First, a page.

Thank you for using the timer - this advanced tool can estimate your performance and suggest more practice questions. We have subscribed you to Daily Prep Questions via email.

Customized for You

we will pick new questions that match your level based on your Timer History

Track Your Progress

every week, we’ll send you an estimated GMAT score based on your performance

Practice Pays

we will pick new questions that match your level based on your Timer History

Not interested in getting valuable practice questions and articles delivered to your email? No problem, unsubscribe here.

It appears that you are browsing the GMAT Club forum unregistered!

Signing up is free, quick, and confidential.
Join other 350,000 members and get the full benefits of GMAT Club

Registration gives you:

Tests

Take 11 tests and quizzes from GMAT Club and leading GMAT prep companies such as Manhattan GMAT,
Knewton, and others. All are free for GMAT Club members.

Applicant Stats

View detailed applicant stats such as GPA, GMAT score, work experience, location, application
status, and more

Books/Downloads

Download thousands of study notes,
question collections, GMAT Club’s
Grammar and Math books.
All are free!

Thank you for using the timer!
We noticed you are actually not timing your practice. Click the START button first next time you use the timer.
There are many benefits to timing your practice, including:

Two different groups of test-takers received scores on the [#permalink]
22 Dec 2005, 20:44

Two different groups of test-takers received scores on the GXYZ standardized test. Group A's scores had a normal distribution with a mean of 460 and a standard deviation of 20. Group B's scores had a normal distribution with a mean of 520 and a standard deviation of 40. If each group has the same number of test-takers, what fraction of the test-takers who scored below 440 belonged to Group B?

Thanks for your response...however I have no idea how you calculated this. Further...I'm not even really sure what a standard deviation is other than knowing it has something to do with the distance from the mean. From reading the princeton review...I thought we wouldn't ever deal with these types of problems unless it was "how many std deviations away from this number is that number".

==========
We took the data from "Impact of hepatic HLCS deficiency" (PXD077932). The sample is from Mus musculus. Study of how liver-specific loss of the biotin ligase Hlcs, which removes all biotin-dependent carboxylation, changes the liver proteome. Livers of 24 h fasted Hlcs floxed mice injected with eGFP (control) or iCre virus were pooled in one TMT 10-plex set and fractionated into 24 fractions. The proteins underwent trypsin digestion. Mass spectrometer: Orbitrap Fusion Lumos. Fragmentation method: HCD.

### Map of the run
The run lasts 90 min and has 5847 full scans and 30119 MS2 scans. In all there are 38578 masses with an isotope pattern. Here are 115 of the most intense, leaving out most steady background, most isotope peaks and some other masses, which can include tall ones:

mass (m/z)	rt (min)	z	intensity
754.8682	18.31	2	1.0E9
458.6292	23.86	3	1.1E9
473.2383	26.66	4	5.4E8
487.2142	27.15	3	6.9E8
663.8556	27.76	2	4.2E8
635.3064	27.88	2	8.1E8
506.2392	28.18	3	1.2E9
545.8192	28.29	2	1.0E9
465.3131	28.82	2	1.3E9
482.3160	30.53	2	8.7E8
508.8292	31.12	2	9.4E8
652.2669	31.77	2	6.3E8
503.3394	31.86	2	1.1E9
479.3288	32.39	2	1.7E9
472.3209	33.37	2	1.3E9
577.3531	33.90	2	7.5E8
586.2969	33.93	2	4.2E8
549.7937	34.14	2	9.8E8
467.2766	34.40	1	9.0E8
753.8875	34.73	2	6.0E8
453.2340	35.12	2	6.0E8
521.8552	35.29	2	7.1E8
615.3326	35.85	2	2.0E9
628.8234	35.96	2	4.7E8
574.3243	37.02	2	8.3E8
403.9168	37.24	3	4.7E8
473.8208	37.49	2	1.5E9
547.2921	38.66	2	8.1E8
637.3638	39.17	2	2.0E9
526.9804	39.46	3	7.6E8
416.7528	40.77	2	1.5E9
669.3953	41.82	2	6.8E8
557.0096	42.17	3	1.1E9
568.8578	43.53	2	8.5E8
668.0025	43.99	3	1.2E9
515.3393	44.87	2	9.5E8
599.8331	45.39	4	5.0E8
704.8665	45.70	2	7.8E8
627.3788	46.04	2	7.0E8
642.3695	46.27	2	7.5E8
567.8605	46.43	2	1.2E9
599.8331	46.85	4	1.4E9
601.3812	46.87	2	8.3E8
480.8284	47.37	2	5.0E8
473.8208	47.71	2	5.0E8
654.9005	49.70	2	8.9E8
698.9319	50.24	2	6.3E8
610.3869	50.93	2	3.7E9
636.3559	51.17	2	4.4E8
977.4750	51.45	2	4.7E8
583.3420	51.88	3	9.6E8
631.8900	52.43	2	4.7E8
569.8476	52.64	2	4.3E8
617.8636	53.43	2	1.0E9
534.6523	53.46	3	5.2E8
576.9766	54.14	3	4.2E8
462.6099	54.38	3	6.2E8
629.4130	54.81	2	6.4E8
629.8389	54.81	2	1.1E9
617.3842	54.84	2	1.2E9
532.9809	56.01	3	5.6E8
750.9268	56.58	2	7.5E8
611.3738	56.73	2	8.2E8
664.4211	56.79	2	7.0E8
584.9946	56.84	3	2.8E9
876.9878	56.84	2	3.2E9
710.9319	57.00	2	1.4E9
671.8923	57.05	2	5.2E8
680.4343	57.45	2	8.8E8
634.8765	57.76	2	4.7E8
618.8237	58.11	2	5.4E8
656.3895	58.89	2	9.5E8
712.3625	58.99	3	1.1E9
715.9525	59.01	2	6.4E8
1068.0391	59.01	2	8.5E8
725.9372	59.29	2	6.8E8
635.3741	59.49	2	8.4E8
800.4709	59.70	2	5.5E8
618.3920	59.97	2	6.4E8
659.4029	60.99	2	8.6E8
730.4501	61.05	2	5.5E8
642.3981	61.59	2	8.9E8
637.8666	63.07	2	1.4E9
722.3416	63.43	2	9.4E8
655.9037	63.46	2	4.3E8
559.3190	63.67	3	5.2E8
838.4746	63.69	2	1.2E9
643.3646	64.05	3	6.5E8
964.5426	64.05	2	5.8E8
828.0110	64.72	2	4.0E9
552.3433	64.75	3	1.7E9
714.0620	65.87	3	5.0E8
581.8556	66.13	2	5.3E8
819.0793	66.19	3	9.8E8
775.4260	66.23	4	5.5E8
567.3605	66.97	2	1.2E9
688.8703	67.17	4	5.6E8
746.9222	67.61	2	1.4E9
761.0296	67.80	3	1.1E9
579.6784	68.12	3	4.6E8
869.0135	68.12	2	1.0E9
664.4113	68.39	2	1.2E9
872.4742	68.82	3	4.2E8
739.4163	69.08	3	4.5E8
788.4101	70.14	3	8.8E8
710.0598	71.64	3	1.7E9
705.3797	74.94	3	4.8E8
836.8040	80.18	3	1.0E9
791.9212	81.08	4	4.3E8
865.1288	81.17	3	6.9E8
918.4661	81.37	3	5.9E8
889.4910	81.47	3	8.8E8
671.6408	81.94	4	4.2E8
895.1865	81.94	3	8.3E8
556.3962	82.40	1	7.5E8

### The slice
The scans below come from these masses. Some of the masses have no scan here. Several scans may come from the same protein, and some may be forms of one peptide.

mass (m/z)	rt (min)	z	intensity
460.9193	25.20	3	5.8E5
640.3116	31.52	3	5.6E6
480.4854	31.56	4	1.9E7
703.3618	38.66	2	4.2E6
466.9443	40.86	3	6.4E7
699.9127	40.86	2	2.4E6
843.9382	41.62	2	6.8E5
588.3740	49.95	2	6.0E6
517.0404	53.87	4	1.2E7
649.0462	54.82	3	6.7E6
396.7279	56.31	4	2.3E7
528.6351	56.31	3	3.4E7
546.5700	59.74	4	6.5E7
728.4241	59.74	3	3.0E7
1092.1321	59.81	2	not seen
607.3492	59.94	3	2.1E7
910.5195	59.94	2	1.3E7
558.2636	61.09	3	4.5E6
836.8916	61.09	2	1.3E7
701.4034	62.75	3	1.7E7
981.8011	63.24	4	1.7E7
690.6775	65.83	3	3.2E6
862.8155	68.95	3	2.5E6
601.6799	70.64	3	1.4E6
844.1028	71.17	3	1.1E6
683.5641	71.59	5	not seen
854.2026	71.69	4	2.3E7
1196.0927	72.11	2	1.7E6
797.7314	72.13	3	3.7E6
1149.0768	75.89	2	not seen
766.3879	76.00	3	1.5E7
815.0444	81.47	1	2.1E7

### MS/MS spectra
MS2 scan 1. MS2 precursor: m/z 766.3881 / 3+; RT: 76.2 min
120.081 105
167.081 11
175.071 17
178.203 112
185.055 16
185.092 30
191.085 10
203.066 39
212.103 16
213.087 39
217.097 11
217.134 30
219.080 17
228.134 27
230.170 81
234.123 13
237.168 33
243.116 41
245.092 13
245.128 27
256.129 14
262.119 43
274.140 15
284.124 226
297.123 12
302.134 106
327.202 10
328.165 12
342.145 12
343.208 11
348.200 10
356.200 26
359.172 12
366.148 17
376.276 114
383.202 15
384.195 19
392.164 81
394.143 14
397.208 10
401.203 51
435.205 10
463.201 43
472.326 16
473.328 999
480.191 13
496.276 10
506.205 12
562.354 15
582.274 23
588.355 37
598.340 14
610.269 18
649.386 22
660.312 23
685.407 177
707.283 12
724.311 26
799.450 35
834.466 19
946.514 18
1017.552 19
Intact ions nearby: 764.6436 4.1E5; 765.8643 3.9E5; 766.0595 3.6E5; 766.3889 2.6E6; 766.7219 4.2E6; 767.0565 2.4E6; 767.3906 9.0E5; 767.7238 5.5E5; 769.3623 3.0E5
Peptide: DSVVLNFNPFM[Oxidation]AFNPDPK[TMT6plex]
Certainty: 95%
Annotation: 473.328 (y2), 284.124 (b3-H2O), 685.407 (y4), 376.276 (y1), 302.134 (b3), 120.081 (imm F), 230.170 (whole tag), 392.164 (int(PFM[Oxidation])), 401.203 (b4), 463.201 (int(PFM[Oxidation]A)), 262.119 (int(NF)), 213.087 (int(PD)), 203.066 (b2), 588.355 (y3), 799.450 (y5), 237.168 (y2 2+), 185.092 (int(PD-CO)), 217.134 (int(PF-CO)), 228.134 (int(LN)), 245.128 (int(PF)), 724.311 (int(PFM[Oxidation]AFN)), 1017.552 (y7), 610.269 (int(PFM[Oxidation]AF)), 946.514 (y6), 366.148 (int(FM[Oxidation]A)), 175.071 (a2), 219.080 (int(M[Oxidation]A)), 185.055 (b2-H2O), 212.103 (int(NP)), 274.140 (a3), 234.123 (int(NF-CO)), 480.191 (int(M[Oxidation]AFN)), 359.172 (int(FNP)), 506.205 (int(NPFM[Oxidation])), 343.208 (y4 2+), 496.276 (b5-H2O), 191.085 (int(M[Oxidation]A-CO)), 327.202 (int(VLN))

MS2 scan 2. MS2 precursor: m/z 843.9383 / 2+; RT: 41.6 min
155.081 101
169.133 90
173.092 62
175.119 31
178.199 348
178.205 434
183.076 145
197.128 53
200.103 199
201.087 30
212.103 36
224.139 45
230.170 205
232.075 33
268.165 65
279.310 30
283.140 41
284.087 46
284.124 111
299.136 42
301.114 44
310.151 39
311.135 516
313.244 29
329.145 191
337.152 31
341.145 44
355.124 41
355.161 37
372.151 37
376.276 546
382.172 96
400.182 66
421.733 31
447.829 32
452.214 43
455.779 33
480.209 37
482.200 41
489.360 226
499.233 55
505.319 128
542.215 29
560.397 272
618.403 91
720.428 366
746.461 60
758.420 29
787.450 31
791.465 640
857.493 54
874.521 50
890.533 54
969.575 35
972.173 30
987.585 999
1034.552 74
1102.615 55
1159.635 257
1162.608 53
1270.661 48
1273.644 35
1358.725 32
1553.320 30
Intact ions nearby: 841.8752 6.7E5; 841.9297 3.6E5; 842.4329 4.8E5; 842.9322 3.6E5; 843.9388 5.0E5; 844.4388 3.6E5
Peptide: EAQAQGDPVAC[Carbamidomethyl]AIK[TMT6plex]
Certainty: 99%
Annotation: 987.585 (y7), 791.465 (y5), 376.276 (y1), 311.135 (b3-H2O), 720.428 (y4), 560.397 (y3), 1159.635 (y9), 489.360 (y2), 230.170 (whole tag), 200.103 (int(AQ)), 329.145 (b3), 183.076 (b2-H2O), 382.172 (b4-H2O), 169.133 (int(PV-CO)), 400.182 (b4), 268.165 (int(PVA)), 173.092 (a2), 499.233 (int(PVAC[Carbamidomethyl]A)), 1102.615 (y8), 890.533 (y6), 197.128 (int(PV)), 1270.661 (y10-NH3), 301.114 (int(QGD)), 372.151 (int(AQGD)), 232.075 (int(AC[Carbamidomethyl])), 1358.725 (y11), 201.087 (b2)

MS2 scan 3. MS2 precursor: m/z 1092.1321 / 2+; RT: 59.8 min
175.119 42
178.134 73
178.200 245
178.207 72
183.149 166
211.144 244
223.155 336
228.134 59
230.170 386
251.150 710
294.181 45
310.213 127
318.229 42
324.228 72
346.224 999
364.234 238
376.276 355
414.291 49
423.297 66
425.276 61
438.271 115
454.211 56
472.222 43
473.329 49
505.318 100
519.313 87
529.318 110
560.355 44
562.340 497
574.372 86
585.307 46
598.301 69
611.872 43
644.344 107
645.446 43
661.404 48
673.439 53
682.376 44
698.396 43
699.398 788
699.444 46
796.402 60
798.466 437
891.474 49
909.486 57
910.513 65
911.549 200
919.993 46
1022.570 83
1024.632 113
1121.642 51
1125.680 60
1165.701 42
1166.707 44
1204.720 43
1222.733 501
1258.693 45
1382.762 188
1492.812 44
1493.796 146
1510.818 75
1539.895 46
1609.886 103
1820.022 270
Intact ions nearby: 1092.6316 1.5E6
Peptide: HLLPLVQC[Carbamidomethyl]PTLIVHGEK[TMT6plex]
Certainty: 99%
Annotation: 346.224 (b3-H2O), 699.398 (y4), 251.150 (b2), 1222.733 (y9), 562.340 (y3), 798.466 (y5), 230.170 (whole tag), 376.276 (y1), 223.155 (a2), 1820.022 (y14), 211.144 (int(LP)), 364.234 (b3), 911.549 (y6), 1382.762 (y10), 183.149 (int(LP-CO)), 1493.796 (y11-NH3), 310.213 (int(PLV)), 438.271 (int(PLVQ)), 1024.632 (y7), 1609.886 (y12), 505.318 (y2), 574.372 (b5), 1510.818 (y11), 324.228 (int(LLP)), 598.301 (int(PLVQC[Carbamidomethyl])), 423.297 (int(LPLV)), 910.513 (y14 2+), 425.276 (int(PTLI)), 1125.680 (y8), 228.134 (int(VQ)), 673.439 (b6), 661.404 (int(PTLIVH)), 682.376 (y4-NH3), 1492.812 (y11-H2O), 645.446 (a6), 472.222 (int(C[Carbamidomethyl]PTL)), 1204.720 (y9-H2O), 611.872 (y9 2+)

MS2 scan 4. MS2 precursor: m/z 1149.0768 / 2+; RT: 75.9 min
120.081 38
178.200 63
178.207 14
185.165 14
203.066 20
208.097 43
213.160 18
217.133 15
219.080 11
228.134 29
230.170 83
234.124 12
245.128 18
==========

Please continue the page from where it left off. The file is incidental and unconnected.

Two different groups of test-takers received scores on the GXYZ standardized test. Group A's scores had a normal distribution with a mean of 460 and a standard deviation of 20. Group B's scores had a normal distribution with a mean of 520 and a standard deviation of 40. If each group has the same number of test-takers, what fraction of the test-takers who scored below 440 belonged to Group B?

Answer is A

Assuming there are 100 people who took test A and 100 people who took test B.

Group A: 440 is 1 SD away from the mean, therefore, approx 16 ppl scored below 440 (Between 1 SD and the mean, percentage is roughly 34%)

Group B: 440 is 2 SDs away from the mean, therefore, approx 2 ppl scored below 440.

2/(16+2) = 2/18 ==> 1/9

Note: For a normal bell-curve distribution, between the mean and 1 SD, the percentage is approx 34%. Between 1 SD and 2 SD, approx 13.6%. Between 2 SD and on....approx 2% _________________

Don't be afraid to take a flying leap of faith.. If you risk nothing, than you gain nothing...

Last edited by TeHCM on 23 Dec 2005, 22:20, edited 1 time in total.

Thanks folks.....
I learnt a new concept in Standard Deviation today...

However I have few related questions...What are the other distributions (apart from Normal D mentioned in the question)........Does the same funda of 34%, 13.6% hold good for them as well...

Thanks folks..... I learnt a new concept in Standard Deviation today...

However I have few related questions...What are the other distributions (apart from Normal D mentioned in the question)........Does the same funda of 34%, 13.6% hold good for them as well...

Thanks in advance.

I've edited my previous post. The 68%-98% rule only applies to a normal distribution. I think its safe to say that only normal distributions will be tested on the GMAT.

Other distributions include bimodal, multimodal, J-curve...etc. And the 68%-98% rule does not apply. _________________

Don't be afraid to take a flying leap of faith.. If you risk nothing, than you gain nothing...

Two different groups of test-takers received scores on the GXYZ standardized test. Group A's scores had a normal distribution with a mean of 460 and a standard deviation of 20. Group B's scores had a normal distribution with a mean of 520 and a standard deviation of 40. If each group has the same number of test-takers, what fraction of the test-takers who scored below 440 belonged to Group B?

Answer is A

Assuming there are 100 people who took test A and 100 people who took test B.

Group A: 440 is 1 SD away from the mean, therefore, approx 16 ppl scored below 440 (Between 1 SD and the mean, percentage is roughly 34%)

Group B: 440 is 2 SDs away from the mean, therefore, approx 2 ppl scored below 440.

2/(16+2) = 2/18 ==> 1/9

Note: For a normal bell-curve distribution, between the mean and 1 SD, the percentage is approx 34%. Between 1 SD and 2 SD, approx 13.6%. Between 2 SD and on....approx 2%

For my Cambridge essay I have to write down by short and long term career objectives as a part of the personal statement. Easy enough I said, done it...